The simple necessary and sufficient conditions for the dynamical properties are determined by calculating up to four parameters, R, $\alpha$ , $\beta$ , and $\gamma$ , that are expressed in terms of the coefficients of the first two terms of the polynomiallike transition rate functions (the specific assumptions are given in Section 2). For illustration, let $\Omega$ be the set of jump sizes, and let
be the transition rate functions, where $d_\omega$ is the degree of $\lambda_{\omega}$ and O is Landau’s symbol. Define $R=\max_{\omega\in\Omega}d_{\omega}$ and
Based on these four parameters, a full classification of the dynamical properties can be achieved (see Theorems 1, 3, 7, and 9) and is summarized in Table 1 below. The parameters $\alpha,\beta,\gamma$ depend only on the coefficients of the monomials of degree R and $R1$ . Furthermore, the parameter $\alpha$ might be interpreted as a sum over the jump sizes, weighted by the coefficients of the monomials of degree R. Similarly, $\gamma$ might be interpreted as a sum over the jump sizes, weighted by the coefficients of the monomials of degree $R1$ .
To see the power of our results, consider the following SRN, which is not a BDP:
where m is a positive integer, and $\kappa_i$ , $i=1,\ldots$ , is a positive rate constant. Then $R=m+1$ , $\alpha=2\kappa_5\kappa_{4}$ ,
and
The criteria established in Section 3 (and collected in Table 1) imply that the SRN is (in the sense of the underlying irreducible CTMC on $\mathbb{N}_0$ )

(a) explosive almost surely (a.s.) if and only if (i) $\alpha>0$ or (ii) $\alpha=0$ , $\beta>0$ , $R>2$ , and nonexplosive if either (i) or (ii) fails;

(b) recurrent if and only if (iii) $\alpha<0$ or (iv) $\alpha=0$ , $\beta\le0$ , and transient if and only if both (iii) and (iv) fail;

(c) positive recurrent if and only if (iii), (v) $\alpha=0$ , $\beta<0$ , or (vi) $\alpha=0$ , $\beta=0$ , $R>2$ holds, and null recurrent if and only if (vii) $\alpha=0$ , $\beta=0$ , $R=2$ ;

(d) implosive if and only if (iii) or (viii) $\alpha=0$ , $\beta\le0$ , $R>2$ holds, and nonimplosive if and only if both (ii) and (viii) fail.
Here implosive means positive recurrent with uniformly bounded expected first return time. (See Subsection 3.5 for the precise definition.) The above example shows the applicability and simplicity of our results; in fact, the computations could easily be implemented in a software program that takes a reaction network as input and outputs the network dynamical properties. Furthermore, the example illustrates the richness of the dynamical properties that might reside within a single example by varying the parameters of the model. All possibilities for $\alpha, \beta$ and R are covered (the parameter $\gamma$ is irrelevant for SRNs [Reference Wiuf and Xu46]). The stability of the chain depends only on $\alpha$ (which is independent of m), unless $\alpha=0$ , in which case the sign of $\beta$ determines the stability. If so, then $\beta=\kappa_3m\kappa_23\kappa_5$ , which depends on m. Thus, if $\kappa_3\kappa_23\kappa_5>0$ , then if $m>1$ is chosen large enough, the stability of the chain flips. The parameter $\alpha$ plays a role similar to that of the largest Lyapunov exponent for $\alpha\not=0$ . Analogously, when $\alpha=0$ , the parameter $\beta$ determines the stochastic stability and hence plays a role similar to that of the secondlargest Lyapunov exponent in the critical case.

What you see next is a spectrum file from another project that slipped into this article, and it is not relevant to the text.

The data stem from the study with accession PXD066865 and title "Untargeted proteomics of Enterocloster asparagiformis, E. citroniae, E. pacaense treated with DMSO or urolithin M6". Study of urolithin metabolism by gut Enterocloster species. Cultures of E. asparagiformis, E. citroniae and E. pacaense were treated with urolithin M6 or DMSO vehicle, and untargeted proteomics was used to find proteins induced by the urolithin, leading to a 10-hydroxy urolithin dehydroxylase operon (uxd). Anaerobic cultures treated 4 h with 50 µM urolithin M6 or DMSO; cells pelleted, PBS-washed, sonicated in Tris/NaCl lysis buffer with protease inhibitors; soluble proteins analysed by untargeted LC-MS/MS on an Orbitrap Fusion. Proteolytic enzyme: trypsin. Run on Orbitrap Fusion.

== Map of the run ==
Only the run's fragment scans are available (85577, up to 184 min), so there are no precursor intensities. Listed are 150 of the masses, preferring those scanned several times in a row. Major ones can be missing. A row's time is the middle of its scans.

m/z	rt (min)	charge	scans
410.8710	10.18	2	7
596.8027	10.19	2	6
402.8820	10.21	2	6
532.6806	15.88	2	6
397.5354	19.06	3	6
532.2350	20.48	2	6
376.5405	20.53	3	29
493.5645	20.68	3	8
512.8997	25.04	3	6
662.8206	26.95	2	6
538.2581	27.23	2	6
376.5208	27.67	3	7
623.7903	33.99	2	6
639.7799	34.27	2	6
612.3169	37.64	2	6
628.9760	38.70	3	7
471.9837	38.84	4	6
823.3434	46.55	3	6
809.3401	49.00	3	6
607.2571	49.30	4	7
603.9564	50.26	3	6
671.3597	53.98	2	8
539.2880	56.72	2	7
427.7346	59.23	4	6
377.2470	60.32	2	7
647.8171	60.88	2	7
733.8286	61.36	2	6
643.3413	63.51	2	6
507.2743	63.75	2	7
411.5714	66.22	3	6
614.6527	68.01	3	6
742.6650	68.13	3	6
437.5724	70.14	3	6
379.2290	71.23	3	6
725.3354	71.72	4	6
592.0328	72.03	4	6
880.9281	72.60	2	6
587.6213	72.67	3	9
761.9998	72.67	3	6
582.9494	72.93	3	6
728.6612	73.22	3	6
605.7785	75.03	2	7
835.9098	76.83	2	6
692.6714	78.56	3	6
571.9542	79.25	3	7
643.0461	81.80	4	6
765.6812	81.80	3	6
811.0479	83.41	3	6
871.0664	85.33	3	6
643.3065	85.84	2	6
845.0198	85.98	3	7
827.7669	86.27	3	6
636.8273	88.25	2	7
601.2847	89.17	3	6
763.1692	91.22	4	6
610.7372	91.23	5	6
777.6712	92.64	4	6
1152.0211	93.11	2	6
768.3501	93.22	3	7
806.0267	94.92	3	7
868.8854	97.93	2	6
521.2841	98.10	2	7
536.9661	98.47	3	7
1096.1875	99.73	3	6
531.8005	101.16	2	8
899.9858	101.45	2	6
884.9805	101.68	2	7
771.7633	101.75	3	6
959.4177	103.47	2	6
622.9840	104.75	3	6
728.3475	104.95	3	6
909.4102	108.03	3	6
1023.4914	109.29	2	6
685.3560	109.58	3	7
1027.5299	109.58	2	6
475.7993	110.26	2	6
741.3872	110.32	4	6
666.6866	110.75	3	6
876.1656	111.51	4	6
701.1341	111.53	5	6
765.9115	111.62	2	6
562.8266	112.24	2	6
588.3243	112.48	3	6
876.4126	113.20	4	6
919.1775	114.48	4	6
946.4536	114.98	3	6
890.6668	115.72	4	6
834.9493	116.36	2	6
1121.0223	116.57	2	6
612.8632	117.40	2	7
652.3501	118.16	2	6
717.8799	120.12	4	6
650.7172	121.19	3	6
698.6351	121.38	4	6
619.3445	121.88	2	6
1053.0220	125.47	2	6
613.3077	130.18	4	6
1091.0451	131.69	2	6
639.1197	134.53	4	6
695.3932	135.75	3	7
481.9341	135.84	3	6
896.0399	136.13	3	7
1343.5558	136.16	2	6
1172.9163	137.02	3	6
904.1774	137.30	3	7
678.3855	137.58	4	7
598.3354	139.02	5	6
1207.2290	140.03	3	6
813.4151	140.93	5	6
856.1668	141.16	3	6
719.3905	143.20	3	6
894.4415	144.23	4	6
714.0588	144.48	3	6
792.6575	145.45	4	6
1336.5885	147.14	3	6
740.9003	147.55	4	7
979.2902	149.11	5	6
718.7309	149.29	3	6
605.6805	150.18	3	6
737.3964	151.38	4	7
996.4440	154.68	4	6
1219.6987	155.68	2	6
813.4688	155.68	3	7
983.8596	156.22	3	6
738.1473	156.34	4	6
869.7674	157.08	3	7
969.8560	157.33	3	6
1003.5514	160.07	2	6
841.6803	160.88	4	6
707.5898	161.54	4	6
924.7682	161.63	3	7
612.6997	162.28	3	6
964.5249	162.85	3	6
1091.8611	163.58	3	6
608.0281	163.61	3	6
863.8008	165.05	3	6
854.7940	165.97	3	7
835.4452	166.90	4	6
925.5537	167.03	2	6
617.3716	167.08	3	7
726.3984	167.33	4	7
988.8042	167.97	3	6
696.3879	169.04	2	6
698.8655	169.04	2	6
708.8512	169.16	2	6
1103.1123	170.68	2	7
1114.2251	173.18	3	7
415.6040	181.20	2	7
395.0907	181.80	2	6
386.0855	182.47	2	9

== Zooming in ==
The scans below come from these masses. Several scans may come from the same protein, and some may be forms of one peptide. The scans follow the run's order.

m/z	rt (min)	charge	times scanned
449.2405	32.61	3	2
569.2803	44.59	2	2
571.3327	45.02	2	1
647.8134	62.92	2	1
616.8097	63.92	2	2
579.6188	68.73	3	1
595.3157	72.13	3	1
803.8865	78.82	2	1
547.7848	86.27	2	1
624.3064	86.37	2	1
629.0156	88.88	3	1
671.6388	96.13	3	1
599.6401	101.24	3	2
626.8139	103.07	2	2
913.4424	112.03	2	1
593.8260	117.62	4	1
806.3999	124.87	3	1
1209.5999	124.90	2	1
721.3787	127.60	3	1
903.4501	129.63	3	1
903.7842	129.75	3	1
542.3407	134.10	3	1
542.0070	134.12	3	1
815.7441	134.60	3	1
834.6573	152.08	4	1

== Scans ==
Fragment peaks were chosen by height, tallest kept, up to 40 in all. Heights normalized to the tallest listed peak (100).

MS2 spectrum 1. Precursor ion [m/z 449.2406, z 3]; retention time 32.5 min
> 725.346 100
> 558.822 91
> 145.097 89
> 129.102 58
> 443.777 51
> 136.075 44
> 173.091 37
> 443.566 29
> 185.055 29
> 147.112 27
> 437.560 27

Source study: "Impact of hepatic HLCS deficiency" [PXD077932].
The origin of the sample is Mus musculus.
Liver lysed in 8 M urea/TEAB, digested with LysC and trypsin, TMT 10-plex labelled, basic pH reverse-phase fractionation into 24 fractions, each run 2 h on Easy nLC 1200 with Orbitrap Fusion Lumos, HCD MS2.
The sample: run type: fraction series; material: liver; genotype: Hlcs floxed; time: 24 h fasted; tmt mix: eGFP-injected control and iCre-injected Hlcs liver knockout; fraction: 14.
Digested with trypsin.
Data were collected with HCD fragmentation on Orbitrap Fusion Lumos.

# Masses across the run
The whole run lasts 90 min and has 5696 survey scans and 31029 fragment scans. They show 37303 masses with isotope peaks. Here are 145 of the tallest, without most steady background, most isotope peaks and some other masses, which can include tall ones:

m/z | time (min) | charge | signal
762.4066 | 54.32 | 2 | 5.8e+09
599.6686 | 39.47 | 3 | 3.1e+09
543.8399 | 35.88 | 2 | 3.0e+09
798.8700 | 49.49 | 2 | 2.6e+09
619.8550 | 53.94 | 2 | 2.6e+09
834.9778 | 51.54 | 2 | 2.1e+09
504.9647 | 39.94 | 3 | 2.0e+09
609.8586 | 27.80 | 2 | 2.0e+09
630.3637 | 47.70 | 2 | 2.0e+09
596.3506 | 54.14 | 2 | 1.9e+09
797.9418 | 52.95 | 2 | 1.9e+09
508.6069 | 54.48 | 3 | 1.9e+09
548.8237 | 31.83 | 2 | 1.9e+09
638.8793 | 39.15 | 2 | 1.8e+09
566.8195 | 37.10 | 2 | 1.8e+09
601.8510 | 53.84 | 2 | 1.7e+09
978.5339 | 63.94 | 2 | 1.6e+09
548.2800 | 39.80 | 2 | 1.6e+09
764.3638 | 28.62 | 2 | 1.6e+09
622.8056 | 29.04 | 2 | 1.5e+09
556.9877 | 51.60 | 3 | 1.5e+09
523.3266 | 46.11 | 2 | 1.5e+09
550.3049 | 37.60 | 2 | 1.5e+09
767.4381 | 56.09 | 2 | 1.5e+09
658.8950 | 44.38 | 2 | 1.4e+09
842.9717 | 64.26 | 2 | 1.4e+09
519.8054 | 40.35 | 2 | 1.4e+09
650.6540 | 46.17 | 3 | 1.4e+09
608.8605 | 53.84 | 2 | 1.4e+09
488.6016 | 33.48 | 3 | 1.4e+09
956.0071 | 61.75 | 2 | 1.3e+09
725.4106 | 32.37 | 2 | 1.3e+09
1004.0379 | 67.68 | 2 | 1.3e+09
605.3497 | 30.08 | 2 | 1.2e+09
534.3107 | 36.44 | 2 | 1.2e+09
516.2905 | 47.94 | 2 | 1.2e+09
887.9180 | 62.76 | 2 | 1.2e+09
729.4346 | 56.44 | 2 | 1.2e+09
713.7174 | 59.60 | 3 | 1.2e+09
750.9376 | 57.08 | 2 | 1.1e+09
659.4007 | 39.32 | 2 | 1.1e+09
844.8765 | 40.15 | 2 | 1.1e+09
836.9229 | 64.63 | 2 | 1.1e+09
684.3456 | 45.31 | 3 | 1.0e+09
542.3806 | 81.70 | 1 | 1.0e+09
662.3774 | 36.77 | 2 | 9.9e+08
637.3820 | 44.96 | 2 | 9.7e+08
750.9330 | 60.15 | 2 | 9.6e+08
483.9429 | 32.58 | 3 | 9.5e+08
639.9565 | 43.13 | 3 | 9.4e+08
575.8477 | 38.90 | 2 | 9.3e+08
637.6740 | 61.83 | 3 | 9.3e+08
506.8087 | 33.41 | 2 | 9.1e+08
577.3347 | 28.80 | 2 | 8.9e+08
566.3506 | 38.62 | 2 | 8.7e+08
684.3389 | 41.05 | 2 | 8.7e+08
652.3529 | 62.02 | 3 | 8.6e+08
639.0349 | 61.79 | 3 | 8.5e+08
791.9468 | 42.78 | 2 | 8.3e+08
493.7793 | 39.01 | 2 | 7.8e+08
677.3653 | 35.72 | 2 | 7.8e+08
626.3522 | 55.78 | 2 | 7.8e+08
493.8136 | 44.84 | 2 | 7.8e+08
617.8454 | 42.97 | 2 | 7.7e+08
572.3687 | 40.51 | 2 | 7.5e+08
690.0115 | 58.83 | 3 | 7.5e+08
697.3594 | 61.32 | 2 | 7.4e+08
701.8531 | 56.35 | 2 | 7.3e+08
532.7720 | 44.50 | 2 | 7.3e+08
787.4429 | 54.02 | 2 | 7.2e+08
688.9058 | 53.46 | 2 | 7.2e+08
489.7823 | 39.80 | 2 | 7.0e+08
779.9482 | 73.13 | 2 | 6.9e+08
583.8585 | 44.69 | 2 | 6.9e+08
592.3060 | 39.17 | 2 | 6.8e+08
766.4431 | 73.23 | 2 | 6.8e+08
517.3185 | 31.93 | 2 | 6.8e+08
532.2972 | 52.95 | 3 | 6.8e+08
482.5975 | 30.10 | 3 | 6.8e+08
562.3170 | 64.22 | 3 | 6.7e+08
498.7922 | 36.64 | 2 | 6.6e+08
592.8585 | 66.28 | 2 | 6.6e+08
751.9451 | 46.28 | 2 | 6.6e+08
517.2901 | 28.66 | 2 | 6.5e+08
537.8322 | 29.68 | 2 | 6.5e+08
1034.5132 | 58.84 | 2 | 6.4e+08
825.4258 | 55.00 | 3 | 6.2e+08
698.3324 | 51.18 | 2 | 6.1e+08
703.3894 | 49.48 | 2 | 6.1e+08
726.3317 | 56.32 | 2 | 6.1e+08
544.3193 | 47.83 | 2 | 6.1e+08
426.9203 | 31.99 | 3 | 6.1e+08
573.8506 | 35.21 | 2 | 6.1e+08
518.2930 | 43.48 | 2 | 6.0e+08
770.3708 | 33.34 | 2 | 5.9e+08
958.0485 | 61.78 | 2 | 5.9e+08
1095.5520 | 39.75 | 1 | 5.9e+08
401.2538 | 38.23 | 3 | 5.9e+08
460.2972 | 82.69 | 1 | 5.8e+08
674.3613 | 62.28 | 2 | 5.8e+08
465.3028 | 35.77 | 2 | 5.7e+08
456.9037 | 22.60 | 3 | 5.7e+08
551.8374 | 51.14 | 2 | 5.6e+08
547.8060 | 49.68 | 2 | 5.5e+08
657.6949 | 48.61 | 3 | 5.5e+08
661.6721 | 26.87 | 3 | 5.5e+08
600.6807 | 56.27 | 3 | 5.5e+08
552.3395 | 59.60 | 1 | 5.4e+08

Brief description of our approach
Although our approach is essentially based on Lyapunov–Fostertype results, the sharp criteria for diverse dynamical properties of CTMCs are established by combining a mixture of results [Reference Aspandiiarov and Iasnogorodski6, Reference Champagnat and Villemonais12, Reference Chen16, Reference Menshikov and Petritis32, Reference Meyn and Tweedie33]; in particular [Reference Menshikov and Petritis32] provides useful criteria.
The most prominent difficulties in deriving necessary and sufficient conditions for dynamical properties of general CTMCs, with multiple jump sizes, lie in the noncalculability of stationary distributions/measures, as well as the nonexistence of orthogonal polynomials [Reference Karlin and McGregor28]. This also explains why, in general, a partial result in terms of a sufficient but not a necessary condition, by construction of a Lyapunov function, is likely. Here we discover that Lyapunov–Foster theory and the semimartingale approach are indeed enough to derive necessary and sufficient conditions. To obtain conditions that are not only sufficient but also necessary, we check whether the negation of a condition is also sufficient for the reverse dynamical property. Moreover, to show null recurrence, we also rely on estimates for stationary measures in [Reference Aspandiiarov and Iasnogorodski6]. Finally, we would like to point out that some of the Lyapunov functions we use appear to be rarely used in the literature.
Comparison with results in the literature
Complete classification of dynamical properties seems quite rare in the literature. Here, we summarize relevant results together with the methods applied.